3 J. Steinbuks, V. Foster / Energy Economics 32 (2010) Table 1 Probit and Tobit regression results. Variable we employed two modelling approaches. The first approach follows the binary choice model of Reinikka and Svensson (2002) is based on the following stochastic specification: PrðY i =1Þ = Φ α 1x i ; α 2Z i σ! ; ð1þ where Y i is the probability that firm i invests in a, Φ is the standard normal distribution function, x i is the frequency of power outages, Z i is a vector of controls, including country and firm characteristics, and σ is a standard deviation of normally distributed error term. The second approach employs censored regression approach: PrðY i N 0Þ =1 Φ Probit regression ( ownership) Estimated coefficient α 1x i ; α 2Z i σ! Tobit regression ( capacity) Elasticity P-value Estimated coefficient (Elasticity) P-value Days of power outages (log) Age (log) Employment (log) PKM (log) Size1 lost days (log) Size2 lost days (log) Size4 lost days (log) Size5 lost days (log) Exporter statistically significant at 1 percent level; statistically significant at 5 percent level; statistically significant at 10 percent level. ; ð2þ where Y i is the logarithm of the capacity of firm's i (leftcensored at zero), and the explanatory variables are the same as in Eq. (1). Eq. (1) is estimated using the probit method. Eq. (2) is estimated using the tobit method. Selected estimated parameters are presented in Table 1, with the complete set appearing in Appendix A, Tables 2 and 3. Reliability of power supply and various firm characteristics age, size (as measured by number of employees), and export orientation all have a significant positive impact on the estimated probability of investing in generating capacity and the size of the. 7 The probability that a firm will own a can be expressed as a function of the reliability of power supply and the firm's size. The probability of finding a on the premises increases by nearly 50% as one moves from small firms (less than 10 employees) to very large ones (more than 500 employees) (Fig. 1). The probability of having a remains high (about 20%) even where power supply is completely reliable. 8 For large firms the probability of having a in the absence of power outages is even higher (about 50%). The evidence thus suggests that both ownership and its capacity are greatly affected by firm characteristics, such as size, sector, corporate structure, and export orientation. Large firms that operate 24 h Fig. 1. Probability that a firm will own a, by number of employees. per day are more likely than smaller firms to install backup generation capacity compared to smaller firms, which operate only during daylight hours and therefore are less affected by evening blackouts. Mining firms tend to require own power to keep elevators, air pumps, and other safety devices fully operational regardless of the power supply from public grid. Petroleum firms have very sensitive and delicate equipment that must be protected from damage stemming from power outages. Exporters may need to generate their own power to meet ISO standards (e.g., relating to cold chains). Informal firms may be unable to accumulate significant generating capacity because of security concerns, which may include police raids, unstable land or lease tenure, and other factors. The composite effect of size and reliability of power supply is generally not significant across firms, except for small firms and microenterprises (Table 1). The significant negative coefficient on the product of small firms and large power outages indicates that small firms suffer the most from unreliable power supply, because they lack the resources to invest in own-generation The and benefits of own-generation 5.1. Costs We use the revealed preference approach to analyze the economic of own-generation. 10 This approach is based on the presumption that rational, profit-maximizing firms will insure themselves against the risk of frequent power outages. Because insurance contracts for unreliable power supply are not available in developing countries, the only way to minimize losses is to acquire backup generating power. The firm's problem is to choose the optimal amount of backup power that minimizes the sunk incurred by acquiring generation capacity as well as the damage that unsupplied power would cause. A competitive, risk-neutral firm will maximize expected profits by equating at the margin the expected cost of generating a kwh of its own power to the expected gain due to that kwh. That gain consists of the continued production (even if partial) that the self-generated electricity makes possible, and the avoided damage to equipment that would have been caused by a power failure. Under profit-maximizing conditions, the expected marginal gain from a self-generated kwh is also the expected marginal loss from the kwh that is not supplied by the utility. Therefore the marginal cost of self-generated power may serve as an estimate for the marginal cost of an outage. 7 The price-cost margin (PKM) variable was not statistically significant, possibly because of simultaneity bias between firm's profitability and decision to own a. 8 This finding is consistent with firms' insurance behavior. Large and risk-averse firms incurring high marginal from power outages will invest in back-up even if current power supply is completely reliable to keep the option value of insurance from future outages. 9 Further discussion of this subject becomes complicated because access to electricity and access to finance are frequently simultaneous. For example, in Nigeria small firms may lack internal funds to obtain a, and owning a may be a prerequisite to secure loan from the bank. 10 See earlier citations to the revealed preference approach in the literature review section of this paper.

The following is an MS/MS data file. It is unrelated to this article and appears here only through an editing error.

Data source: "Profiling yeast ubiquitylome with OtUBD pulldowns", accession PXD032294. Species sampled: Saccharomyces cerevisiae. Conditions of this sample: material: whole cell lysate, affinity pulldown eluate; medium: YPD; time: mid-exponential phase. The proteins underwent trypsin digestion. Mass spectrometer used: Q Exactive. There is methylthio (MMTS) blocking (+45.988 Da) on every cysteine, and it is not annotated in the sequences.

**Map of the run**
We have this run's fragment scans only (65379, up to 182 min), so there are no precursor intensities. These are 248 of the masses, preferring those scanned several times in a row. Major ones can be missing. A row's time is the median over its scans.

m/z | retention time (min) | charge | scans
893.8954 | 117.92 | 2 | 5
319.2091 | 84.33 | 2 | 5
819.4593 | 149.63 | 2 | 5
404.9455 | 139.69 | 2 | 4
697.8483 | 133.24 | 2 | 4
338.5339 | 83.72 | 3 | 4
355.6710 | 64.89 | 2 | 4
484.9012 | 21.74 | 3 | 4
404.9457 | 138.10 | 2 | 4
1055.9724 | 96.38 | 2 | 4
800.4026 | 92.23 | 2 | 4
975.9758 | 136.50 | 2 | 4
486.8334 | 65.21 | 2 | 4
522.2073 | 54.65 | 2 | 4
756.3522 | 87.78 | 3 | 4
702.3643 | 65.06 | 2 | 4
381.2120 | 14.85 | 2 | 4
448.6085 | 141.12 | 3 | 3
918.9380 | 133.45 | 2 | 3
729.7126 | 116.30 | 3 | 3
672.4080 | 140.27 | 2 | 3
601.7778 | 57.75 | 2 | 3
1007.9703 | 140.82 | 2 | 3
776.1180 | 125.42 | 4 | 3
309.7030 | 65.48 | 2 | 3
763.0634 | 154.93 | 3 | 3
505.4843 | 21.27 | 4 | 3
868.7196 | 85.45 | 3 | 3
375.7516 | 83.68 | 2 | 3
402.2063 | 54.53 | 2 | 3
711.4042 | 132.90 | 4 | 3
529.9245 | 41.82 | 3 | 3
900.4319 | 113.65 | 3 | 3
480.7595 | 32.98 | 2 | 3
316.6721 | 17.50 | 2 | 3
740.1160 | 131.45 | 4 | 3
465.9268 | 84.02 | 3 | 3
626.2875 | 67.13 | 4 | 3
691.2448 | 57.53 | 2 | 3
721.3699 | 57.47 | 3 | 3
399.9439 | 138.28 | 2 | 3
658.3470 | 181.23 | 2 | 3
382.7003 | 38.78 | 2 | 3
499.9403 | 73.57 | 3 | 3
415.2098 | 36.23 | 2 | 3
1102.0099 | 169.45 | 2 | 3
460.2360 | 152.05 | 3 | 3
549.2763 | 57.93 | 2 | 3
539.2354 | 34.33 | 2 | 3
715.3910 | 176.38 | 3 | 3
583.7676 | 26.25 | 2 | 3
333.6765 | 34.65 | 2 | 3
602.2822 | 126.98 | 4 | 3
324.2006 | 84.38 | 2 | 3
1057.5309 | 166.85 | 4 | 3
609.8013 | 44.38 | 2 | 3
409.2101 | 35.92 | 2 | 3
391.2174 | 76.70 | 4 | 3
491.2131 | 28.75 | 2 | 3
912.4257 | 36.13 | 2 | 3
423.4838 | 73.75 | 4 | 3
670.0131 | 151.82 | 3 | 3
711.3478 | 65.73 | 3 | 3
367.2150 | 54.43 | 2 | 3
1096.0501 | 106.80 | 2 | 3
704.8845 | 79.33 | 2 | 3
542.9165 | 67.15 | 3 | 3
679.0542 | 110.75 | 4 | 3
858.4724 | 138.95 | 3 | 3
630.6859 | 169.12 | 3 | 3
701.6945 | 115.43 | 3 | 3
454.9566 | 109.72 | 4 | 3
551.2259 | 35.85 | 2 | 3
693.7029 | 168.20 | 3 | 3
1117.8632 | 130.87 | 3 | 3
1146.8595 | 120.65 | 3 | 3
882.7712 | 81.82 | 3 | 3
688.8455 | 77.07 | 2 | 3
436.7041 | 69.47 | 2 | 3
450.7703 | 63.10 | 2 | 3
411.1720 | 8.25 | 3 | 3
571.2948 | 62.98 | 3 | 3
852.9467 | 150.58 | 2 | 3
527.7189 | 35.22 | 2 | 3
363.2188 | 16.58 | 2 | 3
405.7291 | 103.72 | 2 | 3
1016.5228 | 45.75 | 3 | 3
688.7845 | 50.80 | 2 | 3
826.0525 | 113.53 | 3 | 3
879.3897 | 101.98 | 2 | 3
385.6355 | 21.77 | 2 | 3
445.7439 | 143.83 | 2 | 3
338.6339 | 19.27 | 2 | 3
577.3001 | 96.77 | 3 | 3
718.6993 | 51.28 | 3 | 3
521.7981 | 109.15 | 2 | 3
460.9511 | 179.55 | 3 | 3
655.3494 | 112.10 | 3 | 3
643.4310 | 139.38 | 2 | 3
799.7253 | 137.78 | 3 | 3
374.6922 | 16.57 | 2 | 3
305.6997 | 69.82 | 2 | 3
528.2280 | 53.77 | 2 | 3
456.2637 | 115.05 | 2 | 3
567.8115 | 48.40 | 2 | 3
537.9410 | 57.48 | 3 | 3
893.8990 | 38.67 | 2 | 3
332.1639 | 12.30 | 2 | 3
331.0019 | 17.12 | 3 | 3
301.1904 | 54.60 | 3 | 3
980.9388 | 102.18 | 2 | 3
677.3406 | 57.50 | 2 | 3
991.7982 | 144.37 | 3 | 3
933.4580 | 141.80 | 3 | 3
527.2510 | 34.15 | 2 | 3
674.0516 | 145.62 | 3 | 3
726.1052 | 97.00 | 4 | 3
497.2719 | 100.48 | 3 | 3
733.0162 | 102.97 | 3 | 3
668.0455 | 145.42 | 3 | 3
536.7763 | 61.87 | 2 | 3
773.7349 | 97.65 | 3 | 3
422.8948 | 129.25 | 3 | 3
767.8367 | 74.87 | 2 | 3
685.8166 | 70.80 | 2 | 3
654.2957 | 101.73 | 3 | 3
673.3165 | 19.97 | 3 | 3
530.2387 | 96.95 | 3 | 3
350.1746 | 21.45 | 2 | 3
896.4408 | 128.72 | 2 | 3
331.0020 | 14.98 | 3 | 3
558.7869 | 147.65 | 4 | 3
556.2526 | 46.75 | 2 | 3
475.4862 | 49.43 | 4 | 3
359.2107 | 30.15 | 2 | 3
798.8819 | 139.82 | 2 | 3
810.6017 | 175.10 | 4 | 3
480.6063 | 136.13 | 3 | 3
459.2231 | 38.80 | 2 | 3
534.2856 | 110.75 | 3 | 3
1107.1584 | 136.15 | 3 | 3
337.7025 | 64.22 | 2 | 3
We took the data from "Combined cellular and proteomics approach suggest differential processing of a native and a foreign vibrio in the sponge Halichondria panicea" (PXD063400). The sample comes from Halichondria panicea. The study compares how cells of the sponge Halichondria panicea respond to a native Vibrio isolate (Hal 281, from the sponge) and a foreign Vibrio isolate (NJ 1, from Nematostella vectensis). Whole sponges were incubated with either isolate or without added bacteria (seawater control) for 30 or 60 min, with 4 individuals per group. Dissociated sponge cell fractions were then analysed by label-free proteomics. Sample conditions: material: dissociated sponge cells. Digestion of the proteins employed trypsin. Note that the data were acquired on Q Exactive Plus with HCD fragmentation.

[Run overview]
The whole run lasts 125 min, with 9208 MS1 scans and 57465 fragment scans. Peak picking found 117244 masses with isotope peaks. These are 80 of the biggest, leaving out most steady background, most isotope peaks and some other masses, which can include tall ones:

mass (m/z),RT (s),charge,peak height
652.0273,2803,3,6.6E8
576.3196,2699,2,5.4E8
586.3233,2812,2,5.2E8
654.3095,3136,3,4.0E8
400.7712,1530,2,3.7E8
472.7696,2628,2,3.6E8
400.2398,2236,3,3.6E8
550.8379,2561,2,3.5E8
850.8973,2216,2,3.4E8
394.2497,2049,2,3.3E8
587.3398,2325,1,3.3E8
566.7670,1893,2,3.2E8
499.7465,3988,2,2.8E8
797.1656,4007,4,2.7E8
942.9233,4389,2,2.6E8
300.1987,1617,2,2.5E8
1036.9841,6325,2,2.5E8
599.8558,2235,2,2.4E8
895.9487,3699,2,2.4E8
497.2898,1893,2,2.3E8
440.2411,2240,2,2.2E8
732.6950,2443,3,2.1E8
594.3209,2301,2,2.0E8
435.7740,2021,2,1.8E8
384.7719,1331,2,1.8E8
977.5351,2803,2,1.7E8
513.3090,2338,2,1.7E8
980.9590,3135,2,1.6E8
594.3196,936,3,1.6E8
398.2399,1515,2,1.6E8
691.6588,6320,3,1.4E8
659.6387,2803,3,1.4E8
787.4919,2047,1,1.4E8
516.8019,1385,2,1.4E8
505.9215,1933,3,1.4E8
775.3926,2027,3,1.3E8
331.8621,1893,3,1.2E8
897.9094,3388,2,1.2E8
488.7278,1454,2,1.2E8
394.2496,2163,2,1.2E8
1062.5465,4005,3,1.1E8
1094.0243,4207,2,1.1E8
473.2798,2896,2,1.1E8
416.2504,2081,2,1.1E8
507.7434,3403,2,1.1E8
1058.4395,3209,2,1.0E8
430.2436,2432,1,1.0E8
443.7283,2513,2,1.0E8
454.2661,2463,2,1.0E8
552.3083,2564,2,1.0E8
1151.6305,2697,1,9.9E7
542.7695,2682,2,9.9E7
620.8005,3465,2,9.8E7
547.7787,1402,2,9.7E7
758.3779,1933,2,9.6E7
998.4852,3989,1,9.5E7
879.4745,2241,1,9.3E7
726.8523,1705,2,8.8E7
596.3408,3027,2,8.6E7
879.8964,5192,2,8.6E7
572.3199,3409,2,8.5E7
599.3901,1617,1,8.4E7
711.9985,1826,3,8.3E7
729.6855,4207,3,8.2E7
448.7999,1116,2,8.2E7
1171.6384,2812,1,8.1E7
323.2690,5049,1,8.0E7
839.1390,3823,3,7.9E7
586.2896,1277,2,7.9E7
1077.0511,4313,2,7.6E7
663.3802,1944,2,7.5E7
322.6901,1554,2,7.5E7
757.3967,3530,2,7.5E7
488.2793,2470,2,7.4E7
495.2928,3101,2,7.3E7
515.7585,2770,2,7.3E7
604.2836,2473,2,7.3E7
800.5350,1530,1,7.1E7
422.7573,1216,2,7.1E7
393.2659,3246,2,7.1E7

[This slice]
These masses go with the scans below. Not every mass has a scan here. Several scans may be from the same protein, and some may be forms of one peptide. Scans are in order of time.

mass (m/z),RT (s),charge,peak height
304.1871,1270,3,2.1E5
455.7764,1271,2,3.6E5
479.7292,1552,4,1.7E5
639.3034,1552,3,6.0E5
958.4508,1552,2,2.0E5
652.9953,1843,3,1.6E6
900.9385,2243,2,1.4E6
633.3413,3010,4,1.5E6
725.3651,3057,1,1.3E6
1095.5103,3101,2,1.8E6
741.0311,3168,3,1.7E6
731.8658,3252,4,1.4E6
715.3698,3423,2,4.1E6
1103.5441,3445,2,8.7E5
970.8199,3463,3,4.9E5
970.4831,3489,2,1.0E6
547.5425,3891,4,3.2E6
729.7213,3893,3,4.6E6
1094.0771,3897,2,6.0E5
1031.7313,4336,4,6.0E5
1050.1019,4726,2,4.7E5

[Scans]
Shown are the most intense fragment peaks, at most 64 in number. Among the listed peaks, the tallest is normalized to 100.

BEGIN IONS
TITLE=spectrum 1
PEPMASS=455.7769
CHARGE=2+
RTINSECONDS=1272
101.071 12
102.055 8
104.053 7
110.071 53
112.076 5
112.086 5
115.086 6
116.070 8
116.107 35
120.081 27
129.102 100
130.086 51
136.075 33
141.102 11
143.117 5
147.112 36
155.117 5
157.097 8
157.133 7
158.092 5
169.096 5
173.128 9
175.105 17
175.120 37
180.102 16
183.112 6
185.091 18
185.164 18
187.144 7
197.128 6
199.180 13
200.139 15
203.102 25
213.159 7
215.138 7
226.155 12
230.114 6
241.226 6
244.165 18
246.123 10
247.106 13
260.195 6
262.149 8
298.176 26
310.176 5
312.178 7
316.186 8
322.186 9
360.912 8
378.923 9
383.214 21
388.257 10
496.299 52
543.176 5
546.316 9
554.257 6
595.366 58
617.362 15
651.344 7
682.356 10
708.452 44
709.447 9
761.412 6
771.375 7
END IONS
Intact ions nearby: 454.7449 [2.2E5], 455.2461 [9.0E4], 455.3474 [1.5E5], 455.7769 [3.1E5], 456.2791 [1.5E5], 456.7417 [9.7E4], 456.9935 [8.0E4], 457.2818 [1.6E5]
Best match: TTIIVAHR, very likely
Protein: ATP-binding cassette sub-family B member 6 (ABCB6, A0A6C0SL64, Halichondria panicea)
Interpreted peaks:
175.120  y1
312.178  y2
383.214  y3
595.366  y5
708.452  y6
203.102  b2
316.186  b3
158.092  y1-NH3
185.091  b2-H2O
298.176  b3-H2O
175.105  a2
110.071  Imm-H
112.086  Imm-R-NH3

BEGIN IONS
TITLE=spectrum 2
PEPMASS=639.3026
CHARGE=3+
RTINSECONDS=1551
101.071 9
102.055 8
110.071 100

4 508 J. Steinbuks, V. Foster / Energy Economics 32 (2010) Table 2 The comparative of self generated and publicly supplied electricity, and the effect of own generation on the marginal cost of electricity, in Africa. Country Average variable cost of own electricity (A) Average capital cost of own electricity (B) Average total cost of own electricity (C=A+B) Price of kwh purchased from public grid (D) Algeria c 0.05 Benin c 0.27 Burkina Faso a c 0.23 Cameroon a c 0.16 Cape Verde a c 0.26 Egypt, Arab Rep c 0.12 Eritrea Kenya Madagascar Malawi c 0.09 Mali Mauritius c 0.25 Morocco c 0.15 Niger a c 0.26 Senegal Senegal b South Africa Tanzania Uganda Zambia Share of total electricity consumption coming from own generation. = data not available. a Tourism industry (hotels and restaurants sector) only. b Survey of informal sector. c Data not reported in the enterprise surveys (obtained from the public utilities). Weighted average cost of electricity (E= C+(1 ) D) The cost to the firm of generating its own power consists of two elements. The first is the yearly capacity cost of the and other capital outlays. Following earlier literature, that cost will be denoted by b (Kg), where Kg is the 's capacity measured in kw. The second is the variable cost per kwh-chiefly fuel cost, which is practically constant. 11 If the is used to capacity during power cuts, the variable cost per year will then be v H Kg, where v is the fuel cost per kwh, and H is the expected total duration of outages, measured in hours per year. The total expected yearly cost per kw of backup generating power is then CðKgÞ = bðkgþ + v H Kg: The expected respective marginal cost is C ðkgþ = b ðkgþ + v H and the expected marginal cost of a kwh generated is simply given by C ðkgþ kwh = b ðkgþ H ð3þ ð4þ + v: ð5þ Applying Eq. (5) to the enterprise survey data allows us (using reasonable assumptions) to estimate the (marginal) cost of owngeneration from observed information about the acquisition and running of in-house generating capacity, and from data on the frequency of power outages. 12 For these purposes, values for b, H, andv must be obtained. The operating cost, v, is calculated as a product of the unit cost of fuel and the 's fuel efficiency (fuel consumption per kwh). Assuming that most firms in the enterprise survey dataset rely on thermal generation, the unit cost of fuel is approximated by an average price per liter of diesel fuel. 13 Fuel efficiency data was obtained from the Web sites of leading manufacturers of s. 14 The unit capital cost of self-generated electricity, b, depends on price schedules for s, tax and depreciation rules, and the interest rates. Original price schedules (in national currencies) and data on year of acquisition are reported in the enterprise surveys. We converted the original price schedules into current U.S. dollars. First, we deflated the price schedules, applying the corresponding value of the country's GDP deflator and then converting into dollars at the prevailing exchange rate. 15 We then obtained the capital cost per kw of installed capacity (in 2004 dollars, assuming thermal generation, no tax rules, and an internal rate of return of 10%) 16 using the data from the World Bank's Energy and Water Department (2005). Our data on the duration of power outages, H, came from the enterprise surveys. Data on the average duration of power outages were generally not available. We assumed a value of 8 h per day. 17 In most of the countries of Africa, the average cost of generating electricity in-house is significantly higher than the cost of electricity from the public grid (Table 2). This finding reflects the differences in efficiency between the small backup s used by commercial firms and the large plants that produce electricity for the public grid. The major exceptions are the countries in which fuel is heavily subsidized (Algeria, Arab Republic of Egypt, and Eritrea), where the average cost of self-generated electricity is close to the cost of the electricity from the public grid. 11 This measure does not account for other variable, such as rental of house, maintenance, wages, and salaries. Omission of these does not significantly bias our estimates, because they are likely to be substantial for firms with huge back-up capacity. In our dataset among 1352 firms that owned electric s, only 2 firms had large (1 MW or larger) back-up capacity. 12 This measure of marginal cost does not account for incomplete backup that may result in additional losses such as destruction of raw materials and damage to equipment. These losses are inversely related to the percentage of backup and the reliability of the firm's backup equipment. 13 The fuel prices came from GTZ International Fuel Prices These manufacturers included Wärtsilä and Cummins. 15 Nominal exchange rates were adjusted for price volatility using the World Bank Atlas method. 16 The results from the enterprise surveys show that most firms in Africa rely on internal rather than external financing. Therefore, given limited access to finance, the internal rate of return is preferred to interest rates. 17 Other assumptions about the duration of power outages were considered, including 4 and 12 h. It follows from Eq. (4) that under these assumptions the estimates of the unit capital cost of self-generated electricity will vary within the 50% confidence interval.